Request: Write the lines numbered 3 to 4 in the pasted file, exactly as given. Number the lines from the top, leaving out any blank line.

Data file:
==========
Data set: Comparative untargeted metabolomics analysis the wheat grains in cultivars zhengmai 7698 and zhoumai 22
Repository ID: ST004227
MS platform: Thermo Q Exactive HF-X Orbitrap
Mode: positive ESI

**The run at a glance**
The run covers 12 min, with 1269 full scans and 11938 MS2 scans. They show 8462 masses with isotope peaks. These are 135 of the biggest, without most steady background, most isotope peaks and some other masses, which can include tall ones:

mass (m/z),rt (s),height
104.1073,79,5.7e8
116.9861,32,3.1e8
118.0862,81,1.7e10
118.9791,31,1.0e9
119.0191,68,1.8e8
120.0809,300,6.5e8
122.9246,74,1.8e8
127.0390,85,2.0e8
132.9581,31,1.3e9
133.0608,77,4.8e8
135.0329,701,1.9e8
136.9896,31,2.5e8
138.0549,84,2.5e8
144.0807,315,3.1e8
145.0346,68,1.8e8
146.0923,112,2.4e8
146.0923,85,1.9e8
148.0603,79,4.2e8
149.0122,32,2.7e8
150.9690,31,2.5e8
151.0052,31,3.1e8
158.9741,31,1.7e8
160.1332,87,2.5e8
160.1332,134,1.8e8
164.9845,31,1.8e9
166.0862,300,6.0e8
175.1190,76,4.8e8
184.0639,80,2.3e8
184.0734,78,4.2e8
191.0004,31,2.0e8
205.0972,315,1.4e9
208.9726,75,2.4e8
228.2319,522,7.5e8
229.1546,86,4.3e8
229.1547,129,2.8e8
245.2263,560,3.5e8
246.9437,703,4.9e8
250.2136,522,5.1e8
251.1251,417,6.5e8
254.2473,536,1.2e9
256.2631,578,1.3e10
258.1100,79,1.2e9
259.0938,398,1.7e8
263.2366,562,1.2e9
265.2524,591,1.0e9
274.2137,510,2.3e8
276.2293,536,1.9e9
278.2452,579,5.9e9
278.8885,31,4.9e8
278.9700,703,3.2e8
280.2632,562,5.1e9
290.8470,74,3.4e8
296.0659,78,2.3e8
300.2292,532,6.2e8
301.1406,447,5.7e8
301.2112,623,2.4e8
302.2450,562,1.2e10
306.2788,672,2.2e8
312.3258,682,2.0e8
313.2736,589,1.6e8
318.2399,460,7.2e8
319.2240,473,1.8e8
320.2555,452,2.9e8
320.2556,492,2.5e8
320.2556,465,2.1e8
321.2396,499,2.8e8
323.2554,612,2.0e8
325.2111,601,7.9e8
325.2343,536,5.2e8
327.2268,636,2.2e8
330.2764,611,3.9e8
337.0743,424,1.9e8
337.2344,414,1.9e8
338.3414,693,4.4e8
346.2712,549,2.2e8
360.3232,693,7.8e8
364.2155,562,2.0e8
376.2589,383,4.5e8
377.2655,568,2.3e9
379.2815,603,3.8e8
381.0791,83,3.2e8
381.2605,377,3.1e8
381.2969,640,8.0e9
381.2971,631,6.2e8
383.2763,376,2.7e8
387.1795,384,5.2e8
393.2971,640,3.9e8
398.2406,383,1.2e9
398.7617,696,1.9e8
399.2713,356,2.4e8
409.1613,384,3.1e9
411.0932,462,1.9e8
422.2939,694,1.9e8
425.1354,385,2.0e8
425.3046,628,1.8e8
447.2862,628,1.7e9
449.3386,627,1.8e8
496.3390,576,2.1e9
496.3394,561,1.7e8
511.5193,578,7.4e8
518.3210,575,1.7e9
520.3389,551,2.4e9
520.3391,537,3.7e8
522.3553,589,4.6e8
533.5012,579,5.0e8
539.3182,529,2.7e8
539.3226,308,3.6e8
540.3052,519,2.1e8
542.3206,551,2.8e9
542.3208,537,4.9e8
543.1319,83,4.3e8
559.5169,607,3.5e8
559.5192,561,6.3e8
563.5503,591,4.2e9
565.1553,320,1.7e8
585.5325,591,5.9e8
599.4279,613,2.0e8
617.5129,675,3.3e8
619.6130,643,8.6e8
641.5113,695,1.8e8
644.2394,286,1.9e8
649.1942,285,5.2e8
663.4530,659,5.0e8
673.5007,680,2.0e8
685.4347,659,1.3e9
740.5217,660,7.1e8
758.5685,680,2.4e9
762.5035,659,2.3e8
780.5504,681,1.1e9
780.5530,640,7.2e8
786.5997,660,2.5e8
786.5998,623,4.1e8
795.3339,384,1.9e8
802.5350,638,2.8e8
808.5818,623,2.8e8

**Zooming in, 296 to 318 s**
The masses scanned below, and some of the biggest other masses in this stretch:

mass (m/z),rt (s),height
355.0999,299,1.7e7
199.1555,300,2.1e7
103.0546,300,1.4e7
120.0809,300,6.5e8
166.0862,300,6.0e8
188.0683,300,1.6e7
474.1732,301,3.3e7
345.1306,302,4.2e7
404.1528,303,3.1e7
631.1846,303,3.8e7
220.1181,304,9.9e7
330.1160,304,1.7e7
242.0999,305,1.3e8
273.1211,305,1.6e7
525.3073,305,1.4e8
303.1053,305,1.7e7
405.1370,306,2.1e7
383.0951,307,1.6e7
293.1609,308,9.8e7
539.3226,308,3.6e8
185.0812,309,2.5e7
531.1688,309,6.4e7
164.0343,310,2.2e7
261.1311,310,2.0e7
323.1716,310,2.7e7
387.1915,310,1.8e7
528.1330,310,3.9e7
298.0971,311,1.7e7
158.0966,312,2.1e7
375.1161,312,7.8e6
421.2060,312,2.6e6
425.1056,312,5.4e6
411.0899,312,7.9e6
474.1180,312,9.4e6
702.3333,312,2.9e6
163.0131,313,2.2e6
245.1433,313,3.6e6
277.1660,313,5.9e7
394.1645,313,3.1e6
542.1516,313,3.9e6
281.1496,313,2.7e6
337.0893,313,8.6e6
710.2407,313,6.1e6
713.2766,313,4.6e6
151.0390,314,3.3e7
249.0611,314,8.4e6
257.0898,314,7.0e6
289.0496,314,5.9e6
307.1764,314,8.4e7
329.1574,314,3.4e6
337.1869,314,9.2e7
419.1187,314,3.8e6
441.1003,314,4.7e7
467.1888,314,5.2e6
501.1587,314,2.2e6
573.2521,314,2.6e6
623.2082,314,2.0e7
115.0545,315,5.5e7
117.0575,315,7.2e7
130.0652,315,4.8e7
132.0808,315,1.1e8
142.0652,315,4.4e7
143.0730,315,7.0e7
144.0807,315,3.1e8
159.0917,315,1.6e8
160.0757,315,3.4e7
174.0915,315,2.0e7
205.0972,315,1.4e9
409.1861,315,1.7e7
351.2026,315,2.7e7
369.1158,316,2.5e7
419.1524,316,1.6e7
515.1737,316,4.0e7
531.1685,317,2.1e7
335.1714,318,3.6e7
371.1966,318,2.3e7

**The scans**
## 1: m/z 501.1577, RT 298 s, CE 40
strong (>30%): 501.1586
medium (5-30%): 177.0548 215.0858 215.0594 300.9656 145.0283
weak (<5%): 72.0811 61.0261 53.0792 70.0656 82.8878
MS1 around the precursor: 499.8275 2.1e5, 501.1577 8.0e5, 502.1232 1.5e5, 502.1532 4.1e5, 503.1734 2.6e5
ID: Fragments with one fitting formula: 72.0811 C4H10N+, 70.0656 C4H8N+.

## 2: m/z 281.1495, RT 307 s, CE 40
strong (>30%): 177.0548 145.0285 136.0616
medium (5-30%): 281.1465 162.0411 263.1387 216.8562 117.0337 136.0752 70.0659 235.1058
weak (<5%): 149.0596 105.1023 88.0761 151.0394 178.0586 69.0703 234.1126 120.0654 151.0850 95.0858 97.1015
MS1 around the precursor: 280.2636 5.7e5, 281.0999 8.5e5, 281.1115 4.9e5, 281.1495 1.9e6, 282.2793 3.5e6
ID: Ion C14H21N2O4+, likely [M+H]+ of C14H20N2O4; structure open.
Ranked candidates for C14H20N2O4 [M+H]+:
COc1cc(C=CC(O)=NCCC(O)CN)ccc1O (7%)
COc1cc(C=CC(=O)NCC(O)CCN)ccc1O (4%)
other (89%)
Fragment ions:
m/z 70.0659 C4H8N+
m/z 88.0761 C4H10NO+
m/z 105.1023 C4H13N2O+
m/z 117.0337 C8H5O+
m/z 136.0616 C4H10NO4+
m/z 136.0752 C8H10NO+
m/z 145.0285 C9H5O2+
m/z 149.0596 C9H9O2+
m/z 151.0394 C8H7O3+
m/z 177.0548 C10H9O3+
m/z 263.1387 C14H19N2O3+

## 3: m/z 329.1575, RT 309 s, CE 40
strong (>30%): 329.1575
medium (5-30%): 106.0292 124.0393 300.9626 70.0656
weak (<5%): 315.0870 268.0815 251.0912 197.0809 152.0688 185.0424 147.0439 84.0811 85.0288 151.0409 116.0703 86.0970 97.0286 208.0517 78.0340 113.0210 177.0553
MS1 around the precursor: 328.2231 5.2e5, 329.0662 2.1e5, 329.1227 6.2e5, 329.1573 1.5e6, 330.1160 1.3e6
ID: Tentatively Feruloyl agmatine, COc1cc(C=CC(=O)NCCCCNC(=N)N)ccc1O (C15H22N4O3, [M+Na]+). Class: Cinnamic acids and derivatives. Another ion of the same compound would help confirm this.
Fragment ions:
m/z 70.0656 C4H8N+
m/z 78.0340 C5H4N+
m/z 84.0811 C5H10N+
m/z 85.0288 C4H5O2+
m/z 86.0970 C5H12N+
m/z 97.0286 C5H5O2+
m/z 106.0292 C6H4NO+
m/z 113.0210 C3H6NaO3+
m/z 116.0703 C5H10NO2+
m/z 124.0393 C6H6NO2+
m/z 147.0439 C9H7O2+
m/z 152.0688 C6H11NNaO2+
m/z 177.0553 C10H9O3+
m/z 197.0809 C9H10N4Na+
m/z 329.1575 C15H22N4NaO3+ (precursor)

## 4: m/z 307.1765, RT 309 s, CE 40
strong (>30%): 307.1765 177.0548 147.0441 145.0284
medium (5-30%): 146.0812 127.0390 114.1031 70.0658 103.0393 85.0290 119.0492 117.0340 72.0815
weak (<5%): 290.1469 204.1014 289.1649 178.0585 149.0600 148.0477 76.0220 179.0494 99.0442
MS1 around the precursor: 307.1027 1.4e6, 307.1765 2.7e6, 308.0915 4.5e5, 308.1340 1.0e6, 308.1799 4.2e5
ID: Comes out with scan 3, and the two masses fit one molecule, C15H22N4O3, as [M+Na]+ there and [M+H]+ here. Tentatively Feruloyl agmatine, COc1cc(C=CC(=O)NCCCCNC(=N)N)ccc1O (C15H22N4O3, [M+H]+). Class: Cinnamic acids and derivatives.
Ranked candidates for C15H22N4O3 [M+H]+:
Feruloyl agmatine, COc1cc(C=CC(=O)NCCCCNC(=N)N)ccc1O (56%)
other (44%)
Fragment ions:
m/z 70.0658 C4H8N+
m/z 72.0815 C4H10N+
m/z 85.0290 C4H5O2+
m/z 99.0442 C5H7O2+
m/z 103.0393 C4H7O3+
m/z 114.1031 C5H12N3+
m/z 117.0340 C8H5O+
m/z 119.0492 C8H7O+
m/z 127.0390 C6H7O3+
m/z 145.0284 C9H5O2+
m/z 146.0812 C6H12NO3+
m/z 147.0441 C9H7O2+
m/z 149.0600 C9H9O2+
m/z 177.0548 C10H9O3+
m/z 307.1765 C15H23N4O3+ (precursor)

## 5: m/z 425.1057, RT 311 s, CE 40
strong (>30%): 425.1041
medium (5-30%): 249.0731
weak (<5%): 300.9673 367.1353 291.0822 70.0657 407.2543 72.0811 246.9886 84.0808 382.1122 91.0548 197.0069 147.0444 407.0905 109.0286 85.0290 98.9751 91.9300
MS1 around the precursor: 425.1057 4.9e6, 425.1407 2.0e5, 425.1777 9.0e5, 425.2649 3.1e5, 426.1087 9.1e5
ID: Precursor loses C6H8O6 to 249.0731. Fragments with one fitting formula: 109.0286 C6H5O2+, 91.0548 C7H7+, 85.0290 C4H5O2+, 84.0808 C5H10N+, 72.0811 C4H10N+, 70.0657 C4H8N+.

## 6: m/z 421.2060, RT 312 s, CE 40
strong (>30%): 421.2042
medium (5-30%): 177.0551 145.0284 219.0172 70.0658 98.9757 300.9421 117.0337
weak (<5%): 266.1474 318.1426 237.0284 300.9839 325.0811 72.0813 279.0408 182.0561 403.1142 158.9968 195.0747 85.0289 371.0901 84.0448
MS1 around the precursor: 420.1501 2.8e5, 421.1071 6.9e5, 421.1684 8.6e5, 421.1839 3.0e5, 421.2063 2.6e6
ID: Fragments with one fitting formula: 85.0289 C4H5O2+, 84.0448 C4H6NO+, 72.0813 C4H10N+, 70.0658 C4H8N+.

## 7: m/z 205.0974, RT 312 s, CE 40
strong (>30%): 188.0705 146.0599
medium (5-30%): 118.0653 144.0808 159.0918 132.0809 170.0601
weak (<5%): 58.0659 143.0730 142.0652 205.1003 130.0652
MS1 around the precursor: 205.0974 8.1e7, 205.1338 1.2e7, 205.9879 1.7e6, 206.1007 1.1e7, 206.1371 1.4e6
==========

MS platform: Thermo Q Exactive HF-X Orbitrap
Mode: positive ESI